A Qualitative Analysis of Burn Injury Patient and Caregiver Experiences in Kwazulu-Natal, South Africa: Enduring the Transition to a Post-Burn Life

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A Qualitative Analysis of Burn Injury Patient and Caregiver Experiences in Kwazulu-Natal, South Africa: Enduring the Transition to a Post-Burn Life


JournalEuropean Burn Journal
Publication date – Jul – 2021
Authors – Camerin A. Rencken ,Abigail D. Harrison ,Adam R. Aluisio ,Nikki Allorto
KeywordsBurn injury, Global Health, lived experiences, rehabilitation, South Africa
Open access – Yes
SpecialityHealth policy, Plastic surgery, Trauma surgery
World region Southern Africa
Country: South Africa
Language – English
Submitted to the One Surgery Index on July 11, 2021 at 1:42 am
Abstract:

Over 95% of fire-related burns occur in low- and middle-income countries (LMICs), an important and frequently overlooked global health disparity, yet research is limited from LMICs on how survivors and their caregivers recover and successfully return to their pre-burn lives. This study examines the lived experiences of burn patients and caregivers, the most challenging aspects of their recoveries, and factors that have assisted in recovery. This qualitative study was conducted in KwaZulu-Natal, South Africa at a 900-bed district hospital. Participants (n = 35) included burn patients (n = 13) and caregivers (n = 22) after discharge. In-depth interviews addressed the recovery process after a burn injury. Data were coded using NVivo 12. Analysis revealed three major thematic categories. Coded data were triangulated to analyze caregiver and patient perspectives jointly. The participants’ lived experiences fell into three main categories: (1) psychological impacts of the burn, (2) enduring the transition into daily life, and (3) reflections on difficulties survivors face in returning for aftercare. The most notable discussions regarded stigma, difficulty accepting self-image, loss of relationships, returning to work, and barriers in receiving long-term aftercare at the hospital outpatient clinic. Patients and caregivers face significant adversities integrating into society. This study highlights areas in which burn survivors may benefit from assistance to inform future interventions and international health policy.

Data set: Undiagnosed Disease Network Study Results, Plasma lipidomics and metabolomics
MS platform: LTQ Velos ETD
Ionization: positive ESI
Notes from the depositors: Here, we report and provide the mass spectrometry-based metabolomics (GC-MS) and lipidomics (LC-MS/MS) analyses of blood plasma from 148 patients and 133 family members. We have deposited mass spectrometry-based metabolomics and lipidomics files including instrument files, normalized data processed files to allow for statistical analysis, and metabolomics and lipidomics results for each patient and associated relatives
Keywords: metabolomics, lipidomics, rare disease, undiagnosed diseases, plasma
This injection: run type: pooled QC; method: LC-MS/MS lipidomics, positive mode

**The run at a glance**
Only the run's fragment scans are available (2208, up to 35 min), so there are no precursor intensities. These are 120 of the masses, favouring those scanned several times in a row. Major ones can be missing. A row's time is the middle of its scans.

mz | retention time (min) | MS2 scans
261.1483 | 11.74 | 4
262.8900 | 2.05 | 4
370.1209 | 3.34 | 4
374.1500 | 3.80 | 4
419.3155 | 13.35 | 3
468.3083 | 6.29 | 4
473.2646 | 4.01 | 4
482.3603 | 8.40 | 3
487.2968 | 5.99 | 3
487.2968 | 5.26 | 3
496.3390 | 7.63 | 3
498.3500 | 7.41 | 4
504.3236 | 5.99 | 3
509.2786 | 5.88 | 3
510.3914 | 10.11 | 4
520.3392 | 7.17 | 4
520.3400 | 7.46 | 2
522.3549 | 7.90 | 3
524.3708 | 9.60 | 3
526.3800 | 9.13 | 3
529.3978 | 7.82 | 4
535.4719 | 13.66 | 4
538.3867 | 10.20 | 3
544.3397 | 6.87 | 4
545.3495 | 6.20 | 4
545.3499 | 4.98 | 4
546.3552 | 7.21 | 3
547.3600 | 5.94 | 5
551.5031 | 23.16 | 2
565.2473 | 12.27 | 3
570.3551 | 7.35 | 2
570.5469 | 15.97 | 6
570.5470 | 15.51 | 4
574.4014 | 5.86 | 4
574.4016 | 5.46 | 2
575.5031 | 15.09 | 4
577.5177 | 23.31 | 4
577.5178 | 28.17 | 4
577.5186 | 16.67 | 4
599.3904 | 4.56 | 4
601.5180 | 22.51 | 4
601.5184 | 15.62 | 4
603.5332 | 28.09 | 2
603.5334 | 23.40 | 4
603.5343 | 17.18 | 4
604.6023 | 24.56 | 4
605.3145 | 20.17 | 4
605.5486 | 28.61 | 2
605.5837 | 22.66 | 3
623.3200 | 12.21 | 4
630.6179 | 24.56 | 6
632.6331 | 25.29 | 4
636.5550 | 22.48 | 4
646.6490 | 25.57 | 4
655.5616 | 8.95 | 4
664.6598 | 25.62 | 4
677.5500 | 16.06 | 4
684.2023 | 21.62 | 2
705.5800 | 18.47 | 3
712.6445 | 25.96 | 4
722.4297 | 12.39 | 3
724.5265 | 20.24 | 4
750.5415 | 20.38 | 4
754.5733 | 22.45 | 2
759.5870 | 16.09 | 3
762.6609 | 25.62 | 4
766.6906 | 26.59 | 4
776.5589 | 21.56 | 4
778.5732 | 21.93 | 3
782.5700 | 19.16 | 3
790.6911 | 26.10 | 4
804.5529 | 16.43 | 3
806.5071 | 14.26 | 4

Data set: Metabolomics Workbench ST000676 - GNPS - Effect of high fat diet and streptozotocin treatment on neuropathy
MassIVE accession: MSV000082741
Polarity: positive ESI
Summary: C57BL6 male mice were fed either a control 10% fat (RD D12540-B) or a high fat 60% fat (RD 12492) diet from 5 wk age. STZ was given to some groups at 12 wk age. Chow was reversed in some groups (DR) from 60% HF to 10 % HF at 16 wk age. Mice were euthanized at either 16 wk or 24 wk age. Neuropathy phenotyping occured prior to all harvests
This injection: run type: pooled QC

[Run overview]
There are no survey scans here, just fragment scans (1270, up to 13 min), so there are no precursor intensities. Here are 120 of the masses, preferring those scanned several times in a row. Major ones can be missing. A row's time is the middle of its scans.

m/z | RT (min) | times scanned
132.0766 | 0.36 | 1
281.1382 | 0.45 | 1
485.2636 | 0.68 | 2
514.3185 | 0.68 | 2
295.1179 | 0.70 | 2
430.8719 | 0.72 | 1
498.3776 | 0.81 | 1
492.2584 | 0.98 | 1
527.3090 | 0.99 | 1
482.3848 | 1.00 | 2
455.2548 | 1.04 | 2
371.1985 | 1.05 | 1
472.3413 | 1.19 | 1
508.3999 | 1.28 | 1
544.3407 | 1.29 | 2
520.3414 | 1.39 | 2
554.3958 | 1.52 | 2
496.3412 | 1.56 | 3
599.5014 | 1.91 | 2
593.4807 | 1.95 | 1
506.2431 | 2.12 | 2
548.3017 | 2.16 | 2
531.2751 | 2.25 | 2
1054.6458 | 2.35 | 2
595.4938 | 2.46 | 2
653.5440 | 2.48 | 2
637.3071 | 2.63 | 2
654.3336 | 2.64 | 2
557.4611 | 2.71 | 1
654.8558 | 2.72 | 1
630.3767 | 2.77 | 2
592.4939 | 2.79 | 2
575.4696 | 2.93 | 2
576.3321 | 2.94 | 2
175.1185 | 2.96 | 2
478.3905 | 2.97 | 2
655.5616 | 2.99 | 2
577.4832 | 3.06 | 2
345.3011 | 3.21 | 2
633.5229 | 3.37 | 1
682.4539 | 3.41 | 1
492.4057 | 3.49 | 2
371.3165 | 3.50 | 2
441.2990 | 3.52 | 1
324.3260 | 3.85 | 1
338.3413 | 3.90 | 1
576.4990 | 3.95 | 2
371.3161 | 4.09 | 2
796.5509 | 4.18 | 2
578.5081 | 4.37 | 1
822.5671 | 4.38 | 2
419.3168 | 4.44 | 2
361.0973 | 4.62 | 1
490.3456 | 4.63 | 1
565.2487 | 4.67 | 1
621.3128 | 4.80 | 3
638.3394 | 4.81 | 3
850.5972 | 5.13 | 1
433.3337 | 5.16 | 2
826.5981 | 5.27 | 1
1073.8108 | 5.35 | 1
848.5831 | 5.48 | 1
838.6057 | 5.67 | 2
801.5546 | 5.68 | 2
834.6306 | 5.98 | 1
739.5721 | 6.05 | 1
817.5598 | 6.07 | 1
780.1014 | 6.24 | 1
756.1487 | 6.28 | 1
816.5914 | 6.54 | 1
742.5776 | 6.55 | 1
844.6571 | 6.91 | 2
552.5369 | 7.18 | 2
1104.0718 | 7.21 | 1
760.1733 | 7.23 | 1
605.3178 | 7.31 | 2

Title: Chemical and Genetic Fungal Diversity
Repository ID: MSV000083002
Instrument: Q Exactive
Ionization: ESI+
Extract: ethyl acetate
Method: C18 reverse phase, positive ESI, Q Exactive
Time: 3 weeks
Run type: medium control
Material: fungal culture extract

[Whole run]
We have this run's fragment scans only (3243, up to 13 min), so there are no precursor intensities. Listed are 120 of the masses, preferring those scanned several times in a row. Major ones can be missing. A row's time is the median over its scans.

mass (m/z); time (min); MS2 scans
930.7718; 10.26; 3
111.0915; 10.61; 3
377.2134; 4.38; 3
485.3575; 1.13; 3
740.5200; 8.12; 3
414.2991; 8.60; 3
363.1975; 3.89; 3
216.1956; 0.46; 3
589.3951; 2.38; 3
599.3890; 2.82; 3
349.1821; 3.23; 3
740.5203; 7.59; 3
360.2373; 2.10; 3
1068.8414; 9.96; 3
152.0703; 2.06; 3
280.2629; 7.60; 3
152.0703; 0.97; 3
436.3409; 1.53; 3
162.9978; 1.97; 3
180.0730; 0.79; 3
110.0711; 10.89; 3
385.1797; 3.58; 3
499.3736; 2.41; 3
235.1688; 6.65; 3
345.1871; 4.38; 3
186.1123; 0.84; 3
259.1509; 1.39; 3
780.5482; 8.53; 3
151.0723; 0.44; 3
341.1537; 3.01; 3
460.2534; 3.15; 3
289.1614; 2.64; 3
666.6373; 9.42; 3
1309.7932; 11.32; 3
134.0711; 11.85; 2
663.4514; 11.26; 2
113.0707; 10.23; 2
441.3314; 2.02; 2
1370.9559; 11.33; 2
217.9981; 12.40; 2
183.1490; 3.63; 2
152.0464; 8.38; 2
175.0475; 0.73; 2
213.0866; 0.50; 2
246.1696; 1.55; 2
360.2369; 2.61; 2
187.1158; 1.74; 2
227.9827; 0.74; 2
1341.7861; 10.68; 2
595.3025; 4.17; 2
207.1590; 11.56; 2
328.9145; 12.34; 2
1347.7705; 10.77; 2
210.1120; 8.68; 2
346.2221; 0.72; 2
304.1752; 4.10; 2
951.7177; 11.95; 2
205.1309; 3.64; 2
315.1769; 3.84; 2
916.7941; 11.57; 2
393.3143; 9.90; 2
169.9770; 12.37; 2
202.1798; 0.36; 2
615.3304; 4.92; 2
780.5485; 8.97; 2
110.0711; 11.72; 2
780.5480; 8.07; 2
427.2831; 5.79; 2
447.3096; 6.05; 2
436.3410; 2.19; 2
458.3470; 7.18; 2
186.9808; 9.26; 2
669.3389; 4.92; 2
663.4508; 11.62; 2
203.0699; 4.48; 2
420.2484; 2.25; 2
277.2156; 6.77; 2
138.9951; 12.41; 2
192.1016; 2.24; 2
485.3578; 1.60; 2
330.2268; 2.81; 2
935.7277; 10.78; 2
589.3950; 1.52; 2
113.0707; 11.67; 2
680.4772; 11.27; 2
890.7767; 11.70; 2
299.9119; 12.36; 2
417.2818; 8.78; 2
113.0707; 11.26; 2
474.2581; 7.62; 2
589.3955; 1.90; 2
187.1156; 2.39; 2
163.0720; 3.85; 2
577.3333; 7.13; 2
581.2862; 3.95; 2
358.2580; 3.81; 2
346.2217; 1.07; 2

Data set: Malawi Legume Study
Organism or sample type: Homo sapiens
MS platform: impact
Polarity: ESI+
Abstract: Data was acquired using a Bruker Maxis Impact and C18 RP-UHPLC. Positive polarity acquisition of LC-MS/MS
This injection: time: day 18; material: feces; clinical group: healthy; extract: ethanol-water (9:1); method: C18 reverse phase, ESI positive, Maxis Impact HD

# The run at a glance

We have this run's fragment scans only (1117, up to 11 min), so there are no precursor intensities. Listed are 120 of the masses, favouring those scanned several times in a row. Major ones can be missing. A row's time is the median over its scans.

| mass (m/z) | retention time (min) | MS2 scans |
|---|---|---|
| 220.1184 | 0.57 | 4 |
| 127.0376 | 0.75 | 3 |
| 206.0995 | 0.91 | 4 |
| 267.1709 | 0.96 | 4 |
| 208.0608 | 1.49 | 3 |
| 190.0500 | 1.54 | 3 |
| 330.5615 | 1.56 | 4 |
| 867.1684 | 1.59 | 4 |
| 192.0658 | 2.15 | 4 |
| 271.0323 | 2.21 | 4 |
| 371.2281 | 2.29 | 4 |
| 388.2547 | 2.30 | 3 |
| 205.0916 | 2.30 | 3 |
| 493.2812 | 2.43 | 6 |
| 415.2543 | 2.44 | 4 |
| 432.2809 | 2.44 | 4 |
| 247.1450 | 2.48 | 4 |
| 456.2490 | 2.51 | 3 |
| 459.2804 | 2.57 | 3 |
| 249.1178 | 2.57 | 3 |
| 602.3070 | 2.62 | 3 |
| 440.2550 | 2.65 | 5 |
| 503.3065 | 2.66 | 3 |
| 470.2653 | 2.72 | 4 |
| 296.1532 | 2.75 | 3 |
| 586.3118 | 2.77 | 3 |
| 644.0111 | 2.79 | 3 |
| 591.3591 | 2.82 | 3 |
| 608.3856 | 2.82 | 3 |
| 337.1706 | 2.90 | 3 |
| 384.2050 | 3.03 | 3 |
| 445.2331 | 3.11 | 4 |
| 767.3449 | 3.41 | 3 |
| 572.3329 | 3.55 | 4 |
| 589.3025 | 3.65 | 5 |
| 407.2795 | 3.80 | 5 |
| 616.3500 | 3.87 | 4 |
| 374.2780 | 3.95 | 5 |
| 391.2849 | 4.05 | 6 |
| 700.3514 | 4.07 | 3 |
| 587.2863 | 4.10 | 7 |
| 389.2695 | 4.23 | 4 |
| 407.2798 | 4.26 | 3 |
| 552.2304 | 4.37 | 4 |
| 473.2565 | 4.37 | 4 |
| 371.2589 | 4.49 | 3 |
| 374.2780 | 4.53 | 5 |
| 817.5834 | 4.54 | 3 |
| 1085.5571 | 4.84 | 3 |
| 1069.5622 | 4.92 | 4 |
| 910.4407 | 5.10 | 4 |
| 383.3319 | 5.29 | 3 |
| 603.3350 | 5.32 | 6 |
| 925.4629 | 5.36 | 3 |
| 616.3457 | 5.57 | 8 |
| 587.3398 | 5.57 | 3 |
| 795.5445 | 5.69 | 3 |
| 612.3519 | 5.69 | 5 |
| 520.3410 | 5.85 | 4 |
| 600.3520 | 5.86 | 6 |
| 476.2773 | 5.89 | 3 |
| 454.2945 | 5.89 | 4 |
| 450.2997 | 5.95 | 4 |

OSI Number – 21169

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